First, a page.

By Julio Rumbaut.

The “cameo” appearance by Telemundo’s main news anchor, Jose Diaz Balart during Wednesday evening’s Republican Presidential candidates debate, while likely well intentioned by all involved, shows the need to do more homework as to US Hispanic market sensitivities  by executives of both MSNBC and Telemundo, which are co-owned by NBCUniversal.

For those not familiar with the specifics, the MSNBC / Politico organized debate, transmitted on Wednesday evening from the Reagan Presidential Library in Simi Valley, California was hosted by NBC’s main news anchor, Brian Williams and by Politico’s John Harris, who were both sitting at anchor chairs throughout the debate.

About three quarters of the way into the debate, Brian Williams announced the appearance of Jose Diaz Balart. The Telemundo anchor then walked on stage and asked the candidate’s a question regarding immigration, remaining standing at all times and after which answers, clearly had directions to leave the debate stage.

Moreover, the post debate analysis included anchors and commentators, Rachel Maddow, Chris Matthews, Ed Schultz, Steve Schmidt and two highly respected African-Americans, Michael Steele and Al Sharpton.

While the ethnic origin of anchors and commentators is of lesser consequence than their talent, those selected for a Presidential candidate’s debate can and should reflect a cross-section of America’s demographics. This is especially the case when the debate organizers are television and cable news networks and influential political publications.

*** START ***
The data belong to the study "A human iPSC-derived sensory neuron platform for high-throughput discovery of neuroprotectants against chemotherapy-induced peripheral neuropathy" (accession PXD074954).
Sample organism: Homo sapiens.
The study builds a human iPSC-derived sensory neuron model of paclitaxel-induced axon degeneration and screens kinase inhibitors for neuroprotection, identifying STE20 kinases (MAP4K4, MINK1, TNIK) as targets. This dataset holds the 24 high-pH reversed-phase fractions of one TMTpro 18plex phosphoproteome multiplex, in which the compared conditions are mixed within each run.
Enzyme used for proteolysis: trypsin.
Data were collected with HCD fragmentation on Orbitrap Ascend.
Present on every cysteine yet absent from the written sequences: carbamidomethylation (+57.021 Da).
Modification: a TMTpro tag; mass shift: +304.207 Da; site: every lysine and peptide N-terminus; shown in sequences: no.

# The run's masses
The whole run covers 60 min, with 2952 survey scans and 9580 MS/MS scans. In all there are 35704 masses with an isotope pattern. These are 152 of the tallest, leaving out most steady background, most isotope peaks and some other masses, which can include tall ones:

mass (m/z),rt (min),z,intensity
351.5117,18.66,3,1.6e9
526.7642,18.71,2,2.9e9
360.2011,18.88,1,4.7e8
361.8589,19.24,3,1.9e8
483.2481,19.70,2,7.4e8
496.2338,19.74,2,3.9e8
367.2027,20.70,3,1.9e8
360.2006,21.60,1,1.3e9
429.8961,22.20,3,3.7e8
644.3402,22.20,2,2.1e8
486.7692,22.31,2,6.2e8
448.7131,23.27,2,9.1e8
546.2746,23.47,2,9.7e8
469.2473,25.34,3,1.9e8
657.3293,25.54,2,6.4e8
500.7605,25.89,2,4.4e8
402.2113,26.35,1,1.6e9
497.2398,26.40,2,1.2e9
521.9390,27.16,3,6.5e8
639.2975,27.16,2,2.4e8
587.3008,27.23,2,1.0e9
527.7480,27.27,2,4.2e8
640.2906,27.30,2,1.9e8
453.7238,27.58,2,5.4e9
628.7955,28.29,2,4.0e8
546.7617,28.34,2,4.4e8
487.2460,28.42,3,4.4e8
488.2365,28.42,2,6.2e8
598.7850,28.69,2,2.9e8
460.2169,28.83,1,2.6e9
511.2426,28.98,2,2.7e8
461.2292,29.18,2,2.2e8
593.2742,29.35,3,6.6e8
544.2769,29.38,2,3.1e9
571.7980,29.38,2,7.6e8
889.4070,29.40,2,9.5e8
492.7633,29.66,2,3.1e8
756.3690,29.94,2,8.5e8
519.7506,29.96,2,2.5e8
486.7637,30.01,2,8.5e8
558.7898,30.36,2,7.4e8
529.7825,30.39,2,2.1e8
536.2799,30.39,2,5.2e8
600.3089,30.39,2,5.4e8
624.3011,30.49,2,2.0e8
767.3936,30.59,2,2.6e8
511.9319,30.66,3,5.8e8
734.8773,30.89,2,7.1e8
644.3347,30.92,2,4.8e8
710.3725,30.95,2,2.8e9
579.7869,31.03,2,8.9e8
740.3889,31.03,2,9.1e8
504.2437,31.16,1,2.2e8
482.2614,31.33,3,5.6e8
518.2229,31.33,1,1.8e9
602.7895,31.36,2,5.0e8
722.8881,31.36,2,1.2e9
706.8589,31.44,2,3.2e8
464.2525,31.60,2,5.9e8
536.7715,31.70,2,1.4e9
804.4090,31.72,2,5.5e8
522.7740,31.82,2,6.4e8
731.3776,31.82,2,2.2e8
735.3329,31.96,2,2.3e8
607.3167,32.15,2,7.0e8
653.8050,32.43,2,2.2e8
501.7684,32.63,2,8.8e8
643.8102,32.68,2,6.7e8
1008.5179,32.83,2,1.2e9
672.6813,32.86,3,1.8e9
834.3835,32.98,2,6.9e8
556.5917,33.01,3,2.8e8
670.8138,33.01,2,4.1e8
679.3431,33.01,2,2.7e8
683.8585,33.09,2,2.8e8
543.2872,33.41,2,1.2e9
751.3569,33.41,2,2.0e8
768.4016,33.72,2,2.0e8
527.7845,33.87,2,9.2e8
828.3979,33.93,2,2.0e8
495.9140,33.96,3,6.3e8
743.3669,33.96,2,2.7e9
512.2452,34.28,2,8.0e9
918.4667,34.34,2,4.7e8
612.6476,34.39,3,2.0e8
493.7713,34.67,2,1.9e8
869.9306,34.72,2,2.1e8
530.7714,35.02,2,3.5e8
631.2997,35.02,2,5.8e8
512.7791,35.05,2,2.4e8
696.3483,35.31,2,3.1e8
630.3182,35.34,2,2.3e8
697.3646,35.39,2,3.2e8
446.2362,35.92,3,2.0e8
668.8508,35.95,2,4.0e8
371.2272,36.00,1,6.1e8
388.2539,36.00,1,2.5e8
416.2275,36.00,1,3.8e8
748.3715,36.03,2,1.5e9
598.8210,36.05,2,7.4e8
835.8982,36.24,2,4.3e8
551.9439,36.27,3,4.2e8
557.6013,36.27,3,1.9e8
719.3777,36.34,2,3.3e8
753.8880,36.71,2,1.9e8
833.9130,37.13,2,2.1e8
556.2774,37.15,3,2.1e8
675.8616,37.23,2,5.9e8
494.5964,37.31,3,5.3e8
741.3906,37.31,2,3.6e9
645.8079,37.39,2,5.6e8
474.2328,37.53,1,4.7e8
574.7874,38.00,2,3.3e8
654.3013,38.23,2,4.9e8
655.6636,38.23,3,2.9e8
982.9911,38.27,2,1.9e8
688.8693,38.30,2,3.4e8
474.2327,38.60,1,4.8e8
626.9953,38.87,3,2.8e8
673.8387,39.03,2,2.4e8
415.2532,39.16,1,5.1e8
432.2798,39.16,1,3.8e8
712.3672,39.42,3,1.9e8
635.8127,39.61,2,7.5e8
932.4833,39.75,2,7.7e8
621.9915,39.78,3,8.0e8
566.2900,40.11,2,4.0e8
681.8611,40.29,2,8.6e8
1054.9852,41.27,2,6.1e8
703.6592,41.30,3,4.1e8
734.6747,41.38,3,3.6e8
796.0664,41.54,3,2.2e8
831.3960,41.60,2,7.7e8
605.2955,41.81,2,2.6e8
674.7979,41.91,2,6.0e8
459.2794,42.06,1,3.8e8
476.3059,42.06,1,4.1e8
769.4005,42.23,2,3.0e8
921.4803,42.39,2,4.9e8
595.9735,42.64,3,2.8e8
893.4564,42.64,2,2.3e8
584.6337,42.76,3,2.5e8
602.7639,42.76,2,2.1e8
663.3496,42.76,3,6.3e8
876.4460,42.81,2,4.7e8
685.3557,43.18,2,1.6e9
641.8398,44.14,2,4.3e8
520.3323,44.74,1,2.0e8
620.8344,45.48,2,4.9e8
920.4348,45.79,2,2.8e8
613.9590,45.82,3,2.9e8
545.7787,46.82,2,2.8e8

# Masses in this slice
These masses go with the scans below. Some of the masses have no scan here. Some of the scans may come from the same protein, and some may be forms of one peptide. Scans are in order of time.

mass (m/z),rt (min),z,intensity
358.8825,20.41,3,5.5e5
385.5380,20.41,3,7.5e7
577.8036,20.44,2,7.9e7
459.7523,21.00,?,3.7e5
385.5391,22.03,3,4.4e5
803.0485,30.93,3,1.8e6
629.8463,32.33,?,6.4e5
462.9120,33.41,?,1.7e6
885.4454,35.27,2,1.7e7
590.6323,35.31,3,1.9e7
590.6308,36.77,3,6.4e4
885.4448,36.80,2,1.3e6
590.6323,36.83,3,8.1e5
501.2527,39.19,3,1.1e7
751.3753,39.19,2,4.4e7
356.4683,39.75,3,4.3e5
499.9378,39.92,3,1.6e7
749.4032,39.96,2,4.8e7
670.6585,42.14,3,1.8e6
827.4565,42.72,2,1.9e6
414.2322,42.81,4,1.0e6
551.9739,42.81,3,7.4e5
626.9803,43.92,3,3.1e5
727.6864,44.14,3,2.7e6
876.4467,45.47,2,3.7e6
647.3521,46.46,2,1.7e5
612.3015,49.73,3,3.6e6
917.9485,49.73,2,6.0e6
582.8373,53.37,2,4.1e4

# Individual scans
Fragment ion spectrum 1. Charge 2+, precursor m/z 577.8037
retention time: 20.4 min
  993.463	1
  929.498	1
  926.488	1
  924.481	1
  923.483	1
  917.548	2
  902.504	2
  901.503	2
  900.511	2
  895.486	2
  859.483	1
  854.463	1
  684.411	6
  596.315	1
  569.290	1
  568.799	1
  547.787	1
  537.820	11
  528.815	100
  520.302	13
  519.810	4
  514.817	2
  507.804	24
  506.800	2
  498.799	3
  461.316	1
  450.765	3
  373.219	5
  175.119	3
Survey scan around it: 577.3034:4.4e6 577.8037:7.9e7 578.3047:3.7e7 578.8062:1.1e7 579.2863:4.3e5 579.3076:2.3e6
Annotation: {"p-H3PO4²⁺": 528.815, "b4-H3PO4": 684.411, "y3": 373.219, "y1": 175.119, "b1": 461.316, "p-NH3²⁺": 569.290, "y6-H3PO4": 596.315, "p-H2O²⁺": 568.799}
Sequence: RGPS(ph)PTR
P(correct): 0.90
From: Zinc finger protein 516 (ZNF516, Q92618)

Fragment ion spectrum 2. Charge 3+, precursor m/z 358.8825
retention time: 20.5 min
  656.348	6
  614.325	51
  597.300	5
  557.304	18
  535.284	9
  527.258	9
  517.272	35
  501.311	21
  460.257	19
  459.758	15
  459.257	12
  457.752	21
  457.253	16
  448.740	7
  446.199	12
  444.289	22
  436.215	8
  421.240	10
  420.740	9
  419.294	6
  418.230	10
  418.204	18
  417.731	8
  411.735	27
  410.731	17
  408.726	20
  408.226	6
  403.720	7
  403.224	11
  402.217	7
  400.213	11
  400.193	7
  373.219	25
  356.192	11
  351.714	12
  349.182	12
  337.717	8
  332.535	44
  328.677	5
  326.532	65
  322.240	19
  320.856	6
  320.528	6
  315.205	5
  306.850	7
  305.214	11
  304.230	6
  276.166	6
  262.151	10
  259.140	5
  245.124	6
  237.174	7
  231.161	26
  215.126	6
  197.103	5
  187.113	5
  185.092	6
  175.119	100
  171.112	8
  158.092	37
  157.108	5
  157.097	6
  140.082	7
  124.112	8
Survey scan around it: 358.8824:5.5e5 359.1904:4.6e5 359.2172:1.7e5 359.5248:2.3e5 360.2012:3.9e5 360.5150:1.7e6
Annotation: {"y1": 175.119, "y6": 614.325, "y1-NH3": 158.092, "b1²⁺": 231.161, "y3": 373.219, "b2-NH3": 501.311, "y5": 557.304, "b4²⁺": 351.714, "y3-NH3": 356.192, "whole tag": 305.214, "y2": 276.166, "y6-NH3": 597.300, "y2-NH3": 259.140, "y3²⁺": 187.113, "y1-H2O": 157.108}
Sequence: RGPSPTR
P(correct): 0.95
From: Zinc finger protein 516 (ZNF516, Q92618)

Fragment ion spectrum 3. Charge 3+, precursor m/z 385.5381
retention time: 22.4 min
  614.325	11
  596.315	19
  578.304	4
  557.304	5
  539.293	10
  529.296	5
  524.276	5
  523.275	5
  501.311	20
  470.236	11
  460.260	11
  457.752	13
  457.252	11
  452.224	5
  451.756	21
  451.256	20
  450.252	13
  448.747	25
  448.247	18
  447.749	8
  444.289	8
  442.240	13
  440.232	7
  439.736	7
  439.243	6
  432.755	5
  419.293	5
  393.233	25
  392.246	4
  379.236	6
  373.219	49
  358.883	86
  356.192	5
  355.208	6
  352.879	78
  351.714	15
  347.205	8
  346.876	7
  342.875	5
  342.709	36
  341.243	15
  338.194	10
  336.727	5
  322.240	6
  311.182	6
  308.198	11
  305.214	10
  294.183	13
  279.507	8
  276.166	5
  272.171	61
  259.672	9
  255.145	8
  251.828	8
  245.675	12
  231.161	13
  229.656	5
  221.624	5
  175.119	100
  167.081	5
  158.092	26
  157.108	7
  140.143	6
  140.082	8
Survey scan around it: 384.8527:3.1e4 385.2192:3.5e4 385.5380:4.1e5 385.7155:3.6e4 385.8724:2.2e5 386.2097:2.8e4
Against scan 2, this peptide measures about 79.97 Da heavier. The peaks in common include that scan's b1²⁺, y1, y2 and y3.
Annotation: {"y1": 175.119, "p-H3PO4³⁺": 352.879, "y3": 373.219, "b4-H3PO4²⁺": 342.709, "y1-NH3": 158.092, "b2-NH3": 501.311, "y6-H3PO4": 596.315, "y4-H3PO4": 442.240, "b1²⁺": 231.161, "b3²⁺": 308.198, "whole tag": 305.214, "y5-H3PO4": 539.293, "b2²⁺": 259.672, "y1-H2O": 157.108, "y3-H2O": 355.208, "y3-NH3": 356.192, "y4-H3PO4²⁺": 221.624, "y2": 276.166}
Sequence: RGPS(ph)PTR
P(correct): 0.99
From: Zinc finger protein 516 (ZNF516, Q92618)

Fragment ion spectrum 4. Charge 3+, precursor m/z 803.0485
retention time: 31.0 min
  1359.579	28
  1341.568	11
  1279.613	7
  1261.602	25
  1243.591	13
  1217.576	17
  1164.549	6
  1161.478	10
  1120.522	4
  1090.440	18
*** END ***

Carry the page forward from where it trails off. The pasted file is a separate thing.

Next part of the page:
It is after all the privileged and nearly sacred job of the US news media, to both lead and reflect its audience in all possible ways.

Of great importance, is that the Hispanic voting block will be crucial in deciding both the Republican Presidential nominee through the Primaries and ultimately who will be the President of the United States.  If history is prologue, we need to remember the defeat of Vice President Al Gore by President George W. Bush and where the Hispanic vote in Florida and specifically in Miami-Dade County, became decisive on a national scale.

The “cameo” appearance by the Telemundo anchor understandably became the fodder of late night comedy shows, such as “The Daily Show with Jon Stewart”.

The reaction of many US Hispanics and at varying socio-economic levels is that, MSNBC and Politico committed a media “faux-pas” by not having a seat at anyone of the evening’s tables for the highly respected Telemundo anchor, Jose Diaz Balart or for any other qualified Hispanic journalist.

Another few pages could be written using unnecessary and unproductive analogies regarding this situation and the outlook of and by US Hispanics. However, it is better to look forward with the hope that maybe this particular component of a valuable public service will be better handled, “la proxima vez”.

“Julio Rumbaut is President of Rumbaut & Company, a Miami based media advisory firm and has substantive experience in multiple facets of the media industry.”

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